Vincent Edward Scully (born November 29, 1927) is an American retired sportscaster. He spent 67 seasons with the Los Angeles Dodgers, starting in 1950 (when the franchise was located in Brooklyn) and ending in 2016. His run constitutes the longest tenure of any broadcaster with a single team in professional sports history, and he is second only to Tommy Lasorda (by two years) in terms of number of years associated with the Dodgers organization in any capacity. He retired at age 88 in 2016, ending his record-breaking run as their play-by-play announcer.Read about Vin Scully in Wikipedia
All my life I've worked and I was so lucky to go from a radio station in Washington to the Dodgers and of course, it never stopped. For me to suddenly put the key in the ignition and turn the engine off, it's kind of a frightening thought. I put the key in and left it there, God willing, for another year.
We survive our way through basketball hoping the # Lakers will survive and we hope for the # Kings and for the # Ducks and we want them all to succeed but if you are a true fan and especially if you are a # Dodgers fan deep down inside you are saying please get out of the way, get off the stage, here come the DODGERS!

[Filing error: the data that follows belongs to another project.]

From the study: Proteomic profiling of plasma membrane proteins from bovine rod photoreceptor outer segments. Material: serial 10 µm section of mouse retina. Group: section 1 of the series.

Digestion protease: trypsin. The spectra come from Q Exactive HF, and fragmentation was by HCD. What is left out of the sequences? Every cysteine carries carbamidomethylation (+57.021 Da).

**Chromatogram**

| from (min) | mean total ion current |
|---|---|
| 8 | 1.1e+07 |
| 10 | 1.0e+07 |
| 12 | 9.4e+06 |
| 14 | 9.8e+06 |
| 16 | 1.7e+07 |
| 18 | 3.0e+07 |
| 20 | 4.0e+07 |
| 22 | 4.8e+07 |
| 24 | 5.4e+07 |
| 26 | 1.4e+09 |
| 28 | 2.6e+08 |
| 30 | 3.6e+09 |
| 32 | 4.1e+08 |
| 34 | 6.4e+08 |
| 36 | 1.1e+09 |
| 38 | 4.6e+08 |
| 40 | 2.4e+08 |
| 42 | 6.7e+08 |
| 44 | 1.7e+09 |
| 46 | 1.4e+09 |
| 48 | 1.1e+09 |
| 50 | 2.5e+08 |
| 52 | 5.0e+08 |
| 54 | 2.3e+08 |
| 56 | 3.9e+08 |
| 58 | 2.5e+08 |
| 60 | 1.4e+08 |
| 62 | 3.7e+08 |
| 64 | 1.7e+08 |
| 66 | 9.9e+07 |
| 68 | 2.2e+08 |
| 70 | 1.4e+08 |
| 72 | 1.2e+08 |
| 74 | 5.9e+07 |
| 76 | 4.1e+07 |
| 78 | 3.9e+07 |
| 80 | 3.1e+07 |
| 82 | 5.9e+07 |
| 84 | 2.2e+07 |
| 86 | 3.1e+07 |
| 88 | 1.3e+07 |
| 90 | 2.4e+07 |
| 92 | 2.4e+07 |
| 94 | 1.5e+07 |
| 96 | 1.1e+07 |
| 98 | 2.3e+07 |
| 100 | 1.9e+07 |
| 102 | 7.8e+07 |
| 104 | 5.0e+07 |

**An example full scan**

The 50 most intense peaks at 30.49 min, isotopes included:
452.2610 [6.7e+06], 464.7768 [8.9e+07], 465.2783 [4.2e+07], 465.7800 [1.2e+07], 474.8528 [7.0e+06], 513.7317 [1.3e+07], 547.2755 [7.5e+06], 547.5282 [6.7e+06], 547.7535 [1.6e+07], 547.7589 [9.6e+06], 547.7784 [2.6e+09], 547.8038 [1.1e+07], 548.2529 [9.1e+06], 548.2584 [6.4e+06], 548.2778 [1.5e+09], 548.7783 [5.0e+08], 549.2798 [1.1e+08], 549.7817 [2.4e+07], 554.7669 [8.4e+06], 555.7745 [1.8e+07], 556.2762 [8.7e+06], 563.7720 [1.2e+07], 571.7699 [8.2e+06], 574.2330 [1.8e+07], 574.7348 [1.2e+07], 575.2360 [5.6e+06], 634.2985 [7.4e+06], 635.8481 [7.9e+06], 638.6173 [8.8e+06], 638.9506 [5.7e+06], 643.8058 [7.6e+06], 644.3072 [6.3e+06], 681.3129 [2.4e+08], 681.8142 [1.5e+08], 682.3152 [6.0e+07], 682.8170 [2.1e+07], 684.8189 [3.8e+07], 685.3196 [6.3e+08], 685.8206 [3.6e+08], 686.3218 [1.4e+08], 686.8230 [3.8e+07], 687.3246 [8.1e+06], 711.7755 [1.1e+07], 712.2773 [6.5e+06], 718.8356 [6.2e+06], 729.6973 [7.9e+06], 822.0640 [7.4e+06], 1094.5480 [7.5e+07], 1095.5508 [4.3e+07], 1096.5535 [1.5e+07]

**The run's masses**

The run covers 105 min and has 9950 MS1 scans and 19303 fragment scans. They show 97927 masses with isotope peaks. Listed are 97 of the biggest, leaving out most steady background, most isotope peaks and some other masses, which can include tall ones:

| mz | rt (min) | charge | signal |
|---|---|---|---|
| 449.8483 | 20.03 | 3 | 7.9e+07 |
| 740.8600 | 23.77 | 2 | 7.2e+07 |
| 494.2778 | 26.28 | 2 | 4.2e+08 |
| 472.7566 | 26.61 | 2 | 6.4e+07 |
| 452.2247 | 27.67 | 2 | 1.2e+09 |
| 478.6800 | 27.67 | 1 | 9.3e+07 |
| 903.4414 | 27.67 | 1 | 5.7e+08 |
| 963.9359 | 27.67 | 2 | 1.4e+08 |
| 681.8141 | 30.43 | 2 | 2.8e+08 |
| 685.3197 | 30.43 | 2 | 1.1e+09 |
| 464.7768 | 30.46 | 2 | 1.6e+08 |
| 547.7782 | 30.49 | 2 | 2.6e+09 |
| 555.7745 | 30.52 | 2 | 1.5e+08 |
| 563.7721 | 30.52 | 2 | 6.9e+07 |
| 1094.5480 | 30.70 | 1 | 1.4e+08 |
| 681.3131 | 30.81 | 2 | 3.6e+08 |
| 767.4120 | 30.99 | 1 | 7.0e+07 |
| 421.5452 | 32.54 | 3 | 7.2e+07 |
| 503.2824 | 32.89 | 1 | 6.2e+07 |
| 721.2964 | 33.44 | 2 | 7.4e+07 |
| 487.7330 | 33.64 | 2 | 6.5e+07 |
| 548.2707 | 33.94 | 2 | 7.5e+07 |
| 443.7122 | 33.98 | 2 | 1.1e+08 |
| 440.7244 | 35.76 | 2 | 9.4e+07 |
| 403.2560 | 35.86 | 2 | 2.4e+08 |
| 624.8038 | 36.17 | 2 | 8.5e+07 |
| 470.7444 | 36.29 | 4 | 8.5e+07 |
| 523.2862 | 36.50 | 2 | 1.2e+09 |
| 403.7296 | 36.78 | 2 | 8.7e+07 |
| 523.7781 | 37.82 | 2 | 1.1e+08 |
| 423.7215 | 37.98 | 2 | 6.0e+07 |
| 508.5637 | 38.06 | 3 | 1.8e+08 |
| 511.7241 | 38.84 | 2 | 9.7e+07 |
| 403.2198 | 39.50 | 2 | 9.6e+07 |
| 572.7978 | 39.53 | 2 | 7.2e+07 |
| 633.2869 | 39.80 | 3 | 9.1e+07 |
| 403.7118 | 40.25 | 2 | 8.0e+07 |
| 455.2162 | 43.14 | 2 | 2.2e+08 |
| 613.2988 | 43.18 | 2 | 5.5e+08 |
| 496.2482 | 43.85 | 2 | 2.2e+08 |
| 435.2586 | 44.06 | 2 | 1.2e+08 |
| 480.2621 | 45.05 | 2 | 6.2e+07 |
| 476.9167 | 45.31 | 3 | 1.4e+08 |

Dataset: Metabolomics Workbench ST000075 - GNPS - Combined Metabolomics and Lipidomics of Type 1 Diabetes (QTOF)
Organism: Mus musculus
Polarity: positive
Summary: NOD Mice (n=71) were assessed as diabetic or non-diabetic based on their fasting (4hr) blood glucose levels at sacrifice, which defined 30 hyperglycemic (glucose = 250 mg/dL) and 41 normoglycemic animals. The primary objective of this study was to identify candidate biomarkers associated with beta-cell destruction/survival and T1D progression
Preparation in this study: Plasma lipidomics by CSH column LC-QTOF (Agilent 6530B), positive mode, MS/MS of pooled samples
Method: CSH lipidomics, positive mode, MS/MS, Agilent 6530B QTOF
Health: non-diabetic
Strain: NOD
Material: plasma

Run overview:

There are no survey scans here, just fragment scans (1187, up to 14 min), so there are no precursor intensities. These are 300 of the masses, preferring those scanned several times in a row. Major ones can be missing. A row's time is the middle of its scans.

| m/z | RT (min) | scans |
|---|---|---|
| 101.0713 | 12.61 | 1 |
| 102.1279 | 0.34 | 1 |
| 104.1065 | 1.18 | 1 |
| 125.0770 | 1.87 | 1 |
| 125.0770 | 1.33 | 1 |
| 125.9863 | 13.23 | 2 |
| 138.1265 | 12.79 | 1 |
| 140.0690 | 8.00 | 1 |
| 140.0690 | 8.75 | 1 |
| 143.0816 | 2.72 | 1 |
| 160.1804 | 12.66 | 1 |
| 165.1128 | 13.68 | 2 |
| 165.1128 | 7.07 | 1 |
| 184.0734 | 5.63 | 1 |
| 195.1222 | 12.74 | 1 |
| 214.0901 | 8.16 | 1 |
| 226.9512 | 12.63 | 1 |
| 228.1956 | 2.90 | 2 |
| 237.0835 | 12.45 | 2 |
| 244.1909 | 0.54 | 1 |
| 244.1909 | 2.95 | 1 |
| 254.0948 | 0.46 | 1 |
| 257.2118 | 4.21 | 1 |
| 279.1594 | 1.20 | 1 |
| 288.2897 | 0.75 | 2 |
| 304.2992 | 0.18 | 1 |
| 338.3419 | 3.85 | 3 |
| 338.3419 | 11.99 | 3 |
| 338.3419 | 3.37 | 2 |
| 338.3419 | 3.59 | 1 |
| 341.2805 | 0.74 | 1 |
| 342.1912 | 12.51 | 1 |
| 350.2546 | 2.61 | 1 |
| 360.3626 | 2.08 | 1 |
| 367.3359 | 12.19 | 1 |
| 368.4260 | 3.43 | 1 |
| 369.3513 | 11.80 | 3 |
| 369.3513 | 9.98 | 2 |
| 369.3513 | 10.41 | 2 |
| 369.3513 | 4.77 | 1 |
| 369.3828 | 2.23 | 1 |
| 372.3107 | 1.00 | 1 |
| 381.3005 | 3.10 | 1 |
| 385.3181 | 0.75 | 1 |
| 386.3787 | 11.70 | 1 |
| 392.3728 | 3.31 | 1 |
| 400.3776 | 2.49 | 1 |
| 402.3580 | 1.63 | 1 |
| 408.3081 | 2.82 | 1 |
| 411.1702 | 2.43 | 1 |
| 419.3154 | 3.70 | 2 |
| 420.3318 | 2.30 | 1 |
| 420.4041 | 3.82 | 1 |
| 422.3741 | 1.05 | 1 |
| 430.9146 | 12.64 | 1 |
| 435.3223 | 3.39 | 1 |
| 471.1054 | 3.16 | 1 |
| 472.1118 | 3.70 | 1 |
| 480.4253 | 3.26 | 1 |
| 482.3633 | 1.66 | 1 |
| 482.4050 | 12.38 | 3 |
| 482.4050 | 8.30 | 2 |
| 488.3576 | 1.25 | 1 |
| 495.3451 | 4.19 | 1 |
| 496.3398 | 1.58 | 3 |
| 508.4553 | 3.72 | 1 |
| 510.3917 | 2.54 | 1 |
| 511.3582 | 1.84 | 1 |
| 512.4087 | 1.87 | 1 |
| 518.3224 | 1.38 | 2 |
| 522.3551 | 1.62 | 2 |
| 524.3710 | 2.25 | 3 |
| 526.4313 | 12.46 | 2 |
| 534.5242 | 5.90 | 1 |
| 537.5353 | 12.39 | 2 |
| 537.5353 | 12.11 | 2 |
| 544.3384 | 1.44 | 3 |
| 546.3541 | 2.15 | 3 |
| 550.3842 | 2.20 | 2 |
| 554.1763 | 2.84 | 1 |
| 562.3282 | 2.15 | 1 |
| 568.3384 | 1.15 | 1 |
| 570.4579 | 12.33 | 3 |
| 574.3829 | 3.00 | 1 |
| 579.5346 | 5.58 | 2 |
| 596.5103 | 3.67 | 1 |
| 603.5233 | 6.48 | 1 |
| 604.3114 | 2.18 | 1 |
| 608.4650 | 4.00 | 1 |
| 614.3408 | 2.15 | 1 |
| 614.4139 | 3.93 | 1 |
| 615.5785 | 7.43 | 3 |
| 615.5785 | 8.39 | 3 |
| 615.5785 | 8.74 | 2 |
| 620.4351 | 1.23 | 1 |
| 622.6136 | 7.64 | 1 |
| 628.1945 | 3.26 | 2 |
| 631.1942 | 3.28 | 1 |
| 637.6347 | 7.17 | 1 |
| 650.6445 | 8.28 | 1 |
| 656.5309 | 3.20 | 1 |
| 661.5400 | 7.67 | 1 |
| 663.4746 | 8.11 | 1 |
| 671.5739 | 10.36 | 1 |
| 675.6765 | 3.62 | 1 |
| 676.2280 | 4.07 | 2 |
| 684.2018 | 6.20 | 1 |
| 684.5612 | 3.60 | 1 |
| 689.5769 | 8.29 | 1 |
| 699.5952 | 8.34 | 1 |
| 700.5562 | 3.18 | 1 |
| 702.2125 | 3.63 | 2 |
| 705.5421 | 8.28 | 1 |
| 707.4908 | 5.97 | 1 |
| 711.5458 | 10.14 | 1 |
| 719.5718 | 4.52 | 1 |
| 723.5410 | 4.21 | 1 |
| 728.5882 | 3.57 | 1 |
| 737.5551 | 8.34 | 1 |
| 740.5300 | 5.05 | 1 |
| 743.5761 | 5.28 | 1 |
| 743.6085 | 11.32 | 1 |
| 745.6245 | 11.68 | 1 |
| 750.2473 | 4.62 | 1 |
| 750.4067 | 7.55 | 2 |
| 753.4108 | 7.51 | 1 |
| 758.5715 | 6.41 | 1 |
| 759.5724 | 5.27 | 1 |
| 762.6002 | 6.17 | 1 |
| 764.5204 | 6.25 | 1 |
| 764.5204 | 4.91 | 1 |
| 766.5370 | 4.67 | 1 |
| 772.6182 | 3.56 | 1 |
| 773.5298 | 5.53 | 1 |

And also it's an ever-gathering process. If I pick up the Sporting News or some sports publication and there's an article on somebody and I think I might see that player, I will tear it out and put it in a file, and I have a looseleaf book so when we're going to play that particular team I take out all these clippings and things I pulled out, I go through them, highlight them, put them in the book.
God willing I will be back next year. Over the years I have been blessed to have so many friends including those that sit in the stands and listen as well as those at home, who listen and watch. It is just too hard to say goodbye to all these friends. Naturally there will come a time, when I will have to say goodbye, but I've soul-searched and this is not the time.
I've always felt, it's a gift of God, whatever I have, whatever has made me do what I do for as long as I do it. But I know I can lose that in one second. A stroke. Whatever. One second. Blow the whole thing. So, when you do think about that, you realize how fortunate and how blessed you've been, and that's really how I feel.